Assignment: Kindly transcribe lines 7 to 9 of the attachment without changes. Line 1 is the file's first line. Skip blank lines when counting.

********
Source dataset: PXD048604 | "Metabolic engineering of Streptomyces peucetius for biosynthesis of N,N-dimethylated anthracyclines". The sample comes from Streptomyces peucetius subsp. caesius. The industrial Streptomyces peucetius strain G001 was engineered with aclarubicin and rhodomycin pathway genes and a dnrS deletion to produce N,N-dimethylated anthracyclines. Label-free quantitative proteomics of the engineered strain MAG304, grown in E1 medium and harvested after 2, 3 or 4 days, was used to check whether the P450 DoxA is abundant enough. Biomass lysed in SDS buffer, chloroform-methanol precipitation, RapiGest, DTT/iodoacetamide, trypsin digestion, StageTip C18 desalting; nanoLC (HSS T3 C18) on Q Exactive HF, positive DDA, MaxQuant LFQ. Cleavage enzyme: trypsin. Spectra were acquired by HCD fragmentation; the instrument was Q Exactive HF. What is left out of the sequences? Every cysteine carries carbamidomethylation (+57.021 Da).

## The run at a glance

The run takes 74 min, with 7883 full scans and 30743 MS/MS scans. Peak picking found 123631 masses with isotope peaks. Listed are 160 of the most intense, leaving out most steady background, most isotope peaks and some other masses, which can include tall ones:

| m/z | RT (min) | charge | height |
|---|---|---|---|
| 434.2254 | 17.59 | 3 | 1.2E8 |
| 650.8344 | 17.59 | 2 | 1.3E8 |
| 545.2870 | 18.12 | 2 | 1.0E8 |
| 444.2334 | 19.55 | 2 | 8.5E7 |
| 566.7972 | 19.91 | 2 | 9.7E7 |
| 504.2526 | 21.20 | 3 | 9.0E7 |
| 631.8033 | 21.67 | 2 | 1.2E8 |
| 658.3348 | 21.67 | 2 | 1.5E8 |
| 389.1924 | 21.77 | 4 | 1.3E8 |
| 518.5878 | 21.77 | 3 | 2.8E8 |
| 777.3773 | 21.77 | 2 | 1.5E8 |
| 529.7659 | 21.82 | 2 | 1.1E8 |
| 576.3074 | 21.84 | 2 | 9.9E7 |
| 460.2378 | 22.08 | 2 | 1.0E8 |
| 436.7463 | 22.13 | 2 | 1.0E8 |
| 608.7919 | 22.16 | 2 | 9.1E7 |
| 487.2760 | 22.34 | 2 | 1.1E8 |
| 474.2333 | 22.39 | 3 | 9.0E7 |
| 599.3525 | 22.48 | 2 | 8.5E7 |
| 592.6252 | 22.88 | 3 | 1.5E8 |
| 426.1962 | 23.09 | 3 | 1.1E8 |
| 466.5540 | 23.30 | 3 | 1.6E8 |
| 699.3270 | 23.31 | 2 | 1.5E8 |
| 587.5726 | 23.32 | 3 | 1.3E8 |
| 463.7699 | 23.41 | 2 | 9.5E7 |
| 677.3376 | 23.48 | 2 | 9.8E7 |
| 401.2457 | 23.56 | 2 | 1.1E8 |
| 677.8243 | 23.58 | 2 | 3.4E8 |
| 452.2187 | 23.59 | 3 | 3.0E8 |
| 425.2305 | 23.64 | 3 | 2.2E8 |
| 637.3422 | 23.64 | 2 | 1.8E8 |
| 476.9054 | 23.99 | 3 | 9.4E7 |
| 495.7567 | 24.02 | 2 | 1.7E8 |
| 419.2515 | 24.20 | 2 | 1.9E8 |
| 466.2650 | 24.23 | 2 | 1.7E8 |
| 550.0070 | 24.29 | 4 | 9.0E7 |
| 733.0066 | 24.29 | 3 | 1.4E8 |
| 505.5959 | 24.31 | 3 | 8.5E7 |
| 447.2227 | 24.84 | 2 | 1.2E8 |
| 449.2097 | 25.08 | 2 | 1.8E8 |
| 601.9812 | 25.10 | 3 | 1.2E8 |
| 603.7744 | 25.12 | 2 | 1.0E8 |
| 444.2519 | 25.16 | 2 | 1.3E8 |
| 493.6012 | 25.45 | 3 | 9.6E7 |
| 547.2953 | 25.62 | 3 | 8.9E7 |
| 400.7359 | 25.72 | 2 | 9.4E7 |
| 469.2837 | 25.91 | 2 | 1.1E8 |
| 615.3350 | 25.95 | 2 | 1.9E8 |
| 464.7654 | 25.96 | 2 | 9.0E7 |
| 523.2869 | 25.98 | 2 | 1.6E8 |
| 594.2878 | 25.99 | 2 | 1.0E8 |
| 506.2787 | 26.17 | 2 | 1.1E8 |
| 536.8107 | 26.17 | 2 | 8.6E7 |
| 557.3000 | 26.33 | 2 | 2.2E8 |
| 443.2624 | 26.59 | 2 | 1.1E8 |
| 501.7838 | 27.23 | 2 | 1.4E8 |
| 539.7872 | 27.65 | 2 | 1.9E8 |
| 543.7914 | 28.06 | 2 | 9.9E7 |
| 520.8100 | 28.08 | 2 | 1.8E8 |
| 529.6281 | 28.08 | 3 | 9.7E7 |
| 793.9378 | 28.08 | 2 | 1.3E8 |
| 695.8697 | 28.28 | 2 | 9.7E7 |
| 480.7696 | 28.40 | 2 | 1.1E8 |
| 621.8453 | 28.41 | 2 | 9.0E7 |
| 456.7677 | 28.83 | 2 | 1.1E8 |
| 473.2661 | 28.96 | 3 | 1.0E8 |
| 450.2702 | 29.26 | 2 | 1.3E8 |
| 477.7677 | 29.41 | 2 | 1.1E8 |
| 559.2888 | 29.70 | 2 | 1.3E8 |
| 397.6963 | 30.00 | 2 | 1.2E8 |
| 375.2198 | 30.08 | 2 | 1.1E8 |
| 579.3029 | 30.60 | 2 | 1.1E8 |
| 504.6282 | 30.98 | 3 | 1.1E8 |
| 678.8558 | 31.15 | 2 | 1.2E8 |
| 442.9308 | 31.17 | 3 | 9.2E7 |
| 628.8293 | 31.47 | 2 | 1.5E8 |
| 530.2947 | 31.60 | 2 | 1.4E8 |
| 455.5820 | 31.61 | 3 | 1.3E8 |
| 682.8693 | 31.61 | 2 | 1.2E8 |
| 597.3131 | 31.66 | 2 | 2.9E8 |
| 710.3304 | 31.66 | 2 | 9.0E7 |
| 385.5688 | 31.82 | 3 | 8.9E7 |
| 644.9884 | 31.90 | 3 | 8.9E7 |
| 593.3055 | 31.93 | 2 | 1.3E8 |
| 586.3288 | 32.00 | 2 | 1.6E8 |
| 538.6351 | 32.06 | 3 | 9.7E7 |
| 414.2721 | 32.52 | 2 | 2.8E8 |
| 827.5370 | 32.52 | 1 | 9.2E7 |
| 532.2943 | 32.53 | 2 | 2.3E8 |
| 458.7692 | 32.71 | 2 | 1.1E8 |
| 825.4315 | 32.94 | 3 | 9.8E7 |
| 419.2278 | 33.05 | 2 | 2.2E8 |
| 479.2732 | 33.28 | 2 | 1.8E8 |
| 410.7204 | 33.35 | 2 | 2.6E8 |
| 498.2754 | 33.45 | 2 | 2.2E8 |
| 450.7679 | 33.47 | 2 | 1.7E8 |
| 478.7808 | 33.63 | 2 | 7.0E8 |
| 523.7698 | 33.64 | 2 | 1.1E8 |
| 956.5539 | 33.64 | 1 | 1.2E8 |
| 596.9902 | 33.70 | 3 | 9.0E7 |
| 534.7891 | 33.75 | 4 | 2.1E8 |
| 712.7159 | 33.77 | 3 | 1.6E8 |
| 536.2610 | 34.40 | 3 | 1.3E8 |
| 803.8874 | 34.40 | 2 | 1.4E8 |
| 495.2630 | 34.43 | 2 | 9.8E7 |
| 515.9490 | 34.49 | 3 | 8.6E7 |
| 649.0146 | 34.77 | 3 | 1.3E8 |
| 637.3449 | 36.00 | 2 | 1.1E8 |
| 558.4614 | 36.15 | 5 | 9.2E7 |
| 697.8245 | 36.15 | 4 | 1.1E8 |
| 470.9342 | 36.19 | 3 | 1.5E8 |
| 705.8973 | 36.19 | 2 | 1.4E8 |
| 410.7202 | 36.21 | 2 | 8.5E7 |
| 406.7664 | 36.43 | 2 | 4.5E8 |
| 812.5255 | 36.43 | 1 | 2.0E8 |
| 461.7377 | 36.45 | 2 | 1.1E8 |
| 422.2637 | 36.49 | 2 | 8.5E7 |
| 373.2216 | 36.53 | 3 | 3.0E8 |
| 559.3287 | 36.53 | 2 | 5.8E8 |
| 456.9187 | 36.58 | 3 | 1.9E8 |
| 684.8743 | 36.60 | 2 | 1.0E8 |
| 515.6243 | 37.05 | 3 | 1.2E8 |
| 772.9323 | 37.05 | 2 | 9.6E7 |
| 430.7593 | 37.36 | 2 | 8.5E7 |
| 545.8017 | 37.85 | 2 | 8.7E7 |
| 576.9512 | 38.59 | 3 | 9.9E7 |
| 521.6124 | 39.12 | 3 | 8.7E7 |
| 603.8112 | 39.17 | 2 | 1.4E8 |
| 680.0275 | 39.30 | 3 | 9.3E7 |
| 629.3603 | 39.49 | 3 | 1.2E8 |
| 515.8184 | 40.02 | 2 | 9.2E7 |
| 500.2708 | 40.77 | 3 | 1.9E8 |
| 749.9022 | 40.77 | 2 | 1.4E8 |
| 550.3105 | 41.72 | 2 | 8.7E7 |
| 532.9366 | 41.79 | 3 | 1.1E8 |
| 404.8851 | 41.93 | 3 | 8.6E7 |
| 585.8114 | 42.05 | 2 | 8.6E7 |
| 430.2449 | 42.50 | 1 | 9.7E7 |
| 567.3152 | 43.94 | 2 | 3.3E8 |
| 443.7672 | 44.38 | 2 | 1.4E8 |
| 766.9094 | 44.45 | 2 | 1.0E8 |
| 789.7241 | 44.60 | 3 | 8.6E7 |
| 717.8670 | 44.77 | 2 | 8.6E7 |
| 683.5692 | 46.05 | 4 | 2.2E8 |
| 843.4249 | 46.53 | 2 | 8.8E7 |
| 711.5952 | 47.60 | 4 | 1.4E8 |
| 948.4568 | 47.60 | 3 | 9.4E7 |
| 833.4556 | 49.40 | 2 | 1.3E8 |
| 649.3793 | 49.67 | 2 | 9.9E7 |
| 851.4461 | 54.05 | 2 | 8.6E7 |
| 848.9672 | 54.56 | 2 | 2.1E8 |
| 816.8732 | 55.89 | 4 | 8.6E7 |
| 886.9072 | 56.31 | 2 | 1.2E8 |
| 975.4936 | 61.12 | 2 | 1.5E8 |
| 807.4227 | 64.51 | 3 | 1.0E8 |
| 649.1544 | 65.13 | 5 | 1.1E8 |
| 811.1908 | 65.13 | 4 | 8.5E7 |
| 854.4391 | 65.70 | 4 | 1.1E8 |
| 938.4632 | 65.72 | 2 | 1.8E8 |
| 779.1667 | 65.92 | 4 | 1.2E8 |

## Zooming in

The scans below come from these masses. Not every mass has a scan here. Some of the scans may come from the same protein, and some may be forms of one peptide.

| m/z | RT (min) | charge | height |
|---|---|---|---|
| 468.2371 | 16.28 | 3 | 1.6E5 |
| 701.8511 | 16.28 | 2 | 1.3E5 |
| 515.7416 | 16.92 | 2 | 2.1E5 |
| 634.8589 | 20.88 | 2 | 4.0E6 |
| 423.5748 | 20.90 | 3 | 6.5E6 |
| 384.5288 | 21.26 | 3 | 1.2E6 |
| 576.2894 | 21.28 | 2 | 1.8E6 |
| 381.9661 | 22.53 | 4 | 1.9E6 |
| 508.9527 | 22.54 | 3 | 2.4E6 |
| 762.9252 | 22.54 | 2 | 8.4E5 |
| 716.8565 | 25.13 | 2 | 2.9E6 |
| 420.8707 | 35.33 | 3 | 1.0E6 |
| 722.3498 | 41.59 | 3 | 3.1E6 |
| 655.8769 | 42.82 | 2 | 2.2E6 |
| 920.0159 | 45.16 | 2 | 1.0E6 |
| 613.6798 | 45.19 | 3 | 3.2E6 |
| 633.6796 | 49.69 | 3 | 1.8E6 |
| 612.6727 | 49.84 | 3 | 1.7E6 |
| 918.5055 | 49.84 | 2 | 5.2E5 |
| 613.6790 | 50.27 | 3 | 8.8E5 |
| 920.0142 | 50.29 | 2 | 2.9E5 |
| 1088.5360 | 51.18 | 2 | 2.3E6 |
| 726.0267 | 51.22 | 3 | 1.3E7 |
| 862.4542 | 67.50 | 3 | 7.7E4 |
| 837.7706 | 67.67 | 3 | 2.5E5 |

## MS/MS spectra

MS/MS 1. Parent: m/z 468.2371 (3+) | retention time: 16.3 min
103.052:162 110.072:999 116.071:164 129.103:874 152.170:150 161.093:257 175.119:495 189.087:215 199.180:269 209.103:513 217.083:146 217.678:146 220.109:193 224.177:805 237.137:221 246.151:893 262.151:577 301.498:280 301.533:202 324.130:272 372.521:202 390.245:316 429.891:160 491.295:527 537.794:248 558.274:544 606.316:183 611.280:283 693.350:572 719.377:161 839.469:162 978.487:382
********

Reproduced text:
| 650.8344 | 17.59 | 2 | 1.3E8 |
| 545.2870 | 18.12 | 2 | 1.0E8 |
| 444.2334 | 19.55 | 2 | 8.5E7 |